Graduate School in Nonlinear Science

Sponsored by the Danish Research Academy

MIDIT                               OFD                           CATS
Modelling, Nonlinear Dynamics       Optics and Fluid Dynamics     Chaos and Turbulence Studies
and Irreversible Thermodynamics     Risø National Laboratory      Niels Bohr Institute and 
Technical University of Denmark     Building 128                  Department of Chemistry
Building 321                        P.O. Box 49                   University of Copenhagen 
DK-2800 Lyngby                      DK-4000 Roskilde              DK-2100 Copenhagen Ø
Denmark                             Denmark                       Denmark


by Luis Garcia Gonzalo
Departamento de Fisica
Universidad Carlos III
Madrid, Spain

Wednesday May 5, 1999, 13.00 h
and Thursday May 6, 1999 at 10.00

at Meeting Room of the Physics Department Fys-108
Risø National Laboratory;


Abstract: Fusion plasmas are far from thermodynamic equilibrium. Many forms of random, non-growing oscillations are observed experimentally in a plasma. The interest in these random fluctuations is that they may drastically modify the transport properties of the plasma. On the other hand, according to plasma theory, almost all plasmas are unstable to the growth of a variety of waves. The main sources of free energy that are available for driving instabilities are of two types: Gradients of density and temperature or velocity space anisotropy. Linearly, these instabilities give rise to exponentially growing modes. The nonlinear interaction of these modes brings about a turbulent saturated state. The main theoretical task is to identify for each case the saturation mechanism and to calculate the steady-state fluctuation levels in order to compare with the experimental results. The importance of different mode types (interchange, ballooning, ITGs, etc.) will be discussed. Also, the theory for a particular type of instability will be developped.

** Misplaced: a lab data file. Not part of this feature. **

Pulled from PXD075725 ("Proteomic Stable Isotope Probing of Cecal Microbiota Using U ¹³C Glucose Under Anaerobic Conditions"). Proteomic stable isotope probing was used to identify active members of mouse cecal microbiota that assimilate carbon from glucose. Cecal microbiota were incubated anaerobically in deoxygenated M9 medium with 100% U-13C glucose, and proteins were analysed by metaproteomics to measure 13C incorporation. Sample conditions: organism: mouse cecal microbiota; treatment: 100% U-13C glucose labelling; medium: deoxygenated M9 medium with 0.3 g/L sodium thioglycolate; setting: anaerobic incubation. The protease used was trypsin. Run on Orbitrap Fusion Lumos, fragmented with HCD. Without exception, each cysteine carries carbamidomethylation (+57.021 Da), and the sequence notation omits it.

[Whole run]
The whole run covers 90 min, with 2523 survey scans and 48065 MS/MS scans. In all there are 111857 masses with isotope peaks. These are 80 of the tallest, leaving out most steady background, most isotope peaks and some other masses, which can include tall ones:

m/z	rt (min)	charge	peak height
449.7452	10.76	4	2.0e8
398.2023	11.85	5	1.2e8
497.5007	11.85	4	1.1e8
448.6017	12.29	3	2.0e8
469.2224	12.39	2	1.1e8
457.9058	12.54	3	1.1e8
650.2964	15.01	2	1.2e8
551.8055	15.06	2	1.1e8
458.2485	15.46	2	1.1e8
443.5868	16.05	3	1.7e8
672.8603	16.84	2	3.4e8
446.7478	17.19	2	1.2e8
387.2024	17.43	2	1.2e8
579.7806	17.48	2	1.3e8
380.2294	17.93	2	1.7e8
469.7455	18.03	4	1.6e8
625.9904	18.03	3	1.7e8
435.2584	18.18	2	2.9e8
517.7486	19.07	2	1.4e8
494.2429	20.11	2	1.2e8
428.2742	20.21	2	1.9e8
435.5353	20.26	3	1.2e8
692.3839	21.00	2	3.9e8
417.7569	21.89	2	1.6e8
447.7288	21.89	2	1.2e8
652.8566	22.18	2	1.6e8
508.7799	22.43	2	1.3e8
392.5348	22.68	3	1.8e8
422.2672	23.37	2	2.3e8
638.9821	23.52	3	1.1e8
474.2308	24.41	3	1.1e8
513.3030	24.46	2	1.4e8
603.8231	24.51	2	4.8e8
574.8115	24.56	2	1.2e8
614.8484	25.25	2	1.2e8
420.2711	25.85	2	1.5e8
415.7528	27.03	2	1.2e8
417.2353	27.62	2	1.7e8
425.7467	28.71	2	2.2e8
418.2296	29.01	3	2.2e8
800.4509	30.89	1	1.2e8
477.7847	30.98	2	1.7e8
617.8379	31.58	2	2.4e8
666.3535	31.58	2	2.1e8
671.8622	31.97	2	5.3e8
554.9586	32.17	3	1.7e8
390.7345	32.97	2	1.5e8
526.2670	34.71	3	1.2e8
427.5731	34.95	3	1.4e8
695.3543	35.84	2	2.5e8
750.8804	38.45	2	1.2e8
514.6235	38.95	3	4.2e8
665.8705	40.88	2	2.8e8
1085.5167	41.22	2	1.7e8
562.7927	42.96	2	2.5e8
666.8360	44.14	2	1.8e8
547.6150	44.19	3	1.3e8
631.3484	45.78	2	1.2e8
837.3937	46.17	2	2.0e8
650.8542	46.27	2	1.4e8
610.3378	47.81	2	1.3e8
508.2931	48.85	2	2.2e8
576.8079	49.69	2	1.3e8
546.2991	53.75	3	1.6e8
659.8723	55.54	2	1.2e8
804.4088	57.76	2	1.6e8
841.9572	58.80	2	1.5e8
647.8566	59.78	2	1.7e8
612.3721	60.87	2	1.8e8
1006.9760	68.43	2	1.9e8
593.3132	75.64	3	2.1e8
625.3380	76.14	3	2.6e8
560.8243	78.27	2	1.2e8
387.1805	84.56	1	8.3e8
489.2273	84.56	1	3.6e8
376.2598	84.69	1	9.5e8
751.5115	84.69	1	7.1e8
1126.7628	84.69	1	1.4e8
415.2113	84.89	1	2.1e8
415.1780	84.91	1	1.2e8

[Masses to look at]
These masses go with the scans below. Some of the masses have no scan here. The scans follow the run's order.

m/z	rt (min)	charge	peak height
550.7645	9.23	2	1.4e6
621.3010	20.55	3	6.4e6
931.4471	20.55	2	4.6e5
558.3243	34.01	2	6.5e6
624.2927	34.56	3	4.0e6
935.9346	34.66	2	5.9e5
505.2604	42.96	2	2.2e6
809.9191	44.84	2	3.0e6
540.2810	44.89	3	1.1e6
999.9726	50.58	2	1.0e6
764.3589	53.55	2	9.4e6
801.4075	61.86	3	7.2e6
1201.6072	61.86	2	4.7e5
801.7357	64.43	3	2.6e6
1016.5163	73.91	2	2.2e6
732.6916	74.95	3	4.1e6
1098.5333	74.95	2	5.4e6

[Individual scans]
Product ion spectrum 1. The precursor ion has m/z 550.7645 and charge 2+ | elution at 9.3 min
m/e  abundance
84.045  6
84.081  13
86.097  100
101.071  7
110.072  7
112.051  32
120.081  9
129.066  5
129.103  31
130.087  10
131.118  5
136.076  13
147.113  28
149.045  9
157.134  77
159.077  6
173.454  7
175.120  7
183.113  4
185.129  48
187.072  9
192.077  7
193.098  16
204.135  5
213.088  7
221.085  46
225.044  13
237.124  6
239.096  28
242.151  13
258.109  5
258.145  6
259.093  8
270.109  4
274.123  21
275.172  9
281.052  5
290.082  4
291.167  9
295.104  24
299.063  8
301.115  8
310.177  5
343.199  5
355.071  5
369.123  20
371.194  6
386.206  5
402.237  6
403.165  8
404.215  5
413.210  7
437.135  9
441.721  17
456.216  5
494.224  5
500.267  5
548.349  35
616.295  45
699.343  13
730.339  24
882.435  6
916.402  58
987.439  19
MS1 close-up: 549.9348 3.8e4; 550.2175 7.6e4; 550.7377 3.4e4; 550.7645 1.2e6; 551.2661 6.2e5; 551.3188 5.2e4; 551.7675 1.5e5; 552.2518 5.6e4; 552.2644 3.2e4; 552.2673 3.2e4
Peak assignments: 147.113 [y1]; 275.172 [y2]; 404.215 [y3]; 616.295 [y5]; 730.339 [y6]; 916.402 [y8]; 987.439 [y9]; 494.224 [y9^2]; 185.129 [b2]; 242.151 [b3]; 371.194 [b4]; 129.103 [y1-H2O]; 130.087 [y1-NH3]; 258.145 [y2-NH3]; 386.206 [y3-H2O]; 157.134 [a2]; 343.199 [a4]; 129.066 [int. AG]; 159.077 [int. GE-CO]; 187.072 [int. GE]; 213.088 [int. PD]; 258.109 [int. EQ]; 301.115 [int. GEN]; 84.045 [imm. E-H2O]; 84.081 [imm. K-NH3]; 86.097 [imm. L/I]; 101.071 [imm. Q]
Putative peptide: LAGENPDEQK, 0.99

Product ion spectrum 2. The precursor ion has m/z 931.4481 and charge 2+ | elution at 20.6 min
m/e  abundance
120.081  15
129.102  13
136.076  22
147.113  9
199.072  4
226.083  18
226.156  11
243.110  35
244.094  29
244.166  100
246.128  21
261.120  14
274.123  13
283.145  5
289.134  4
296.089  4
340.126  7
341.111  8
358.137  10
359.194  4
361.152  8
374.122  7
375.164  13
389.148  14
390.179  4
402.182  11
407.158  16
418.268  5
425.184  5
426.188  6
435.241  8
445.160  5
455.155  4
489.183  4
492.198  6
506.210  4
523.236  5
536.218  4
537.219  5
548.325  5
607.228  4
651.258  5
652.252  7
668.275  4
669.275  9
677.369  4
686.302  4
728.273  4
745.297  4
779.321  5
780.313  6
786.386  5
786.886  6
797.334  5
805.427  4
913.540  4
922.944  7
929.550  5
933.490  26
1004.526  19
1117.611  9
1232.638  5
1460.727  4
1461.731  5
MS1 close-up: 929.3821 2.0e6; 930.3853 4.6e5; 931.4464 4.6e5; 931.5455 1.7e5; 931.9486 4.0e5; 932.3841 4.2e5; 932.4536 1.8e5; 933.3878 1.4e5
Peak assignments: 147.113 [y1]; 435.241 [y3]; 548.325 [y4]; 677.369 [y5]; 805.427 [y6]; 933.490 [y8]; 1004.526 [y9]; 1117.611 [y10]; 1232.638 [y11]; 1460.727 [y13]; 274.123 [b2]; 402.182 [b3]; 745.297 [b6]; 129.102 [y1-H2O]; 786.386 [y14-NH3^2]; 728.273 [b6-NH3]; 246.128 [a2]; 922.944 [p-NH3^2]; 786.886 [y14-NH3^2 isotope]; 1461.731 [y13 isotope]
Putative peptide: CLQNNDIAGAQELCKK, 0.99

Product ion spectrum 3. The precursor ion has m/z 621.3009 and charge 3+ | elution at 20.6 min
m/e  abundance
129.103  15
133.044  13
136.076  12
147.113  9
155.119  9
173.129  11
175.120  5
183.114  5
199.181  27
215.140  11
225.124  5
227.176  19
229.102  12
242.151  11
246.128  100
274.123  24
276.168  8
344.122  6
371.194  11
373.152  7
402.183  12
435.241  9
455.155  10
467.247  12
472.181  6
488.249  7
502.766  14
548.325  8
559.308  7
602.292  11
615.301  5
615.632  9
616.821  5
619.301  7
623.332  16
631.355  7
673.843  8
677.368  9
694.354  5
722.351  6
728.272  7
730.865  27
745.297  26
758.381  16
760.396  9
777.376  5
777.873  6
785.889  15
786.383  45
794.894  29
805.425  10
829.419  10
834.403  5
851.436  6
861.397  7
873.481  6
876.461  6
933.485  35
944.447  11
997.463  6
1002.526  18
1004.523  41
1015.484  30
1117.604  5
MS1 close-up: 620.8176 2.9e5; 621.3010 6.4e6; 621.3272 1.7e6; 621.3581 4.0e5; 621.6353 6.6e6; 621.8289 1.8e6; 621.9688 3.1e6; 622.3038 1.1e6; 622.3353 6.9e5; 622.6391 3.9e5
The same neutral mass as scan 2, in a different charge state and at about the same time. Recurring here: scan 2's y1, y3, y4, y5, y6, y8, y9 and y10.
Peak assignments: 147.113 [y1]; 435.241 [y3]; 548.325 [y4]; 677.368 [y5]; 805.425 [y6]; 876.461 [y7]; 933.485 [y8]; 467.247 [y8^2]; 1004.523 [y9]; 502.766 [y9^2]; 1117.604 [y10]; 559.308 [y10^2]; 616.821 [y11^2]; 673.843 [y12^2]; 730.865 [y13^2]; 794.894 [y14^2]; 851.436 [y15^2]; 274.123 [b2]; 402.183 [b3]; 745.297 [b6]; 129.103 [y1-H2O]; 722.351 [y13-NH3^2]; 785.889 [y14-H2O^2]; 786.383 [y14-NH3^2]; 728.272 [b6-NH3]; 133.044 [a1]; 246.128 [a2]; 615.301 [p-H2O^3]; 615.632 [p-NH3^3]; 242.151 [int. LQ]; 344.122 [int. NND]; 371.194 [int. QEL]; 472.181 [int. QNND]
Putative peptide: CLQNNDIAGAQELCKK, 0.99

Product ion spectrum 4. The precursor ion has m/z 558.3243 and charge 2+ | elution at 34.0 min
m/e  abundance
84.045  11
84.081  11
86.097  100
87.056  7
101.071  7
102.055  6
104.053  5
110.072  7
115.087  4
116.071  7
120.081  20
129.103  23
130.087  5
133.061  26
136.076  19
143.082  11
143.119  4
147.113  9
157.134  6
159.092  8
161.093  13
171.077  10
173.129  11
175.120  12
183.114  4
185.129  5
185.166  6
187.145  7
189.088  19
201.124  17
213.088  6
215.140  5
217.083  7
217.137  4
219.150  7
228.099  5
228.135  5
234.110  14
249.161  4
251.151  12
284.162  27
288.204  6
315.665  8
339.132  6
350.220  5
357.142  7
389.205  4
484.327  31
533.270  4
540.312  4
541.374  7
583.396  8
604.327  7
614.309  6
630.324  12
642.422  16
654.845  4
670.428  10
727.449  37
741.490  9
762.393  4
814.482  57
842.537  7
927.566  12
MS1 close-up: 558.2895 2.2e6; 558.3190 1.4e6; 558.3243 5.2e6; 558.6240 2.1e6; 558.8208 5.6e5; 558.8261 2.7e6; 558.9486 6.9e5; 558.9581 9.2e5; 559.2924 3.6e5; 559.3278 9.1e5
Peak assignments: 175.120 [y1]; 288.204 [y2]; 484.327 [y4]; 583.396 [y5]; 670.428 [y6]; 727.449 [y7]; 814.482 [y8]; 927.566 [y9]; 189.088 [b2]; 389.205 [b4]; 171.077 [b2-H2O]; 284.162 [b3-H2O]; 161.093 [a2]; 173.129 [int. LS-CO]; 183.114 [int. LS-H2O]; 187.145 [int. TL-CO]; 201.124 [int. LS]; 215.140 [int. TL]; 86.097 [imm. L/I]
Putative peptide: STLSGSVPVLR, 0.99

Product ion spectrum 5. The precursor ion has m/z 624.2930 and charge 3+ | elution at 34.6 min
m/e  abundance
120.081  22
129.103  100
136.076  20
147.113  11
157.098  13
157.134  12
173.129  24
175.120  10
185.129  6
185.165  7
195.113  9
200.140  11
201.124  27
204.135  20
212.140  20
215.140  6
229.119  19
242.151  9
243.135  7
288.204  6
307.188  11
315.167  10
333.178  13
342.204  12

Abstract: One of the common features that are seen in all devices which achieve enhanced confinement is the formation of a transport barrier in the plasma. The results obtained in many magnetic configurations show that the formation of transport barriers is closely related to increased shear in ExB velocity. During the last years, several theoretical models have been developed to explain the transition to enhanced confinement regimes. The models are based on the generation of averaged flows. Linearly, a shear flow in a plasma confined by a sheared magnetic field has generally a strong stabilizing effect. Nonlinearly, the effective turbulence decorrelation time is reduced, leading to a reduction in fluctuation levels and induced transport. For ExB shear decorrelation of turbulence, the shearing rate must be comparable to the nonlinear decorrelation rate in the absence of ExB shear. There are several possible sources for the generation of the ExB velocity shear. One of these is the plasma turbulence. The turbulent fluctuations modify the mean flow and pressure profiles that simultaneously control the level of fluctuations. Therefore, self-consistent calculations of plasma turbulence in the presence of flows are needed. The more complete models describe the simultaneous evolution of the fluctuation spectrum and the ExB velocity shear.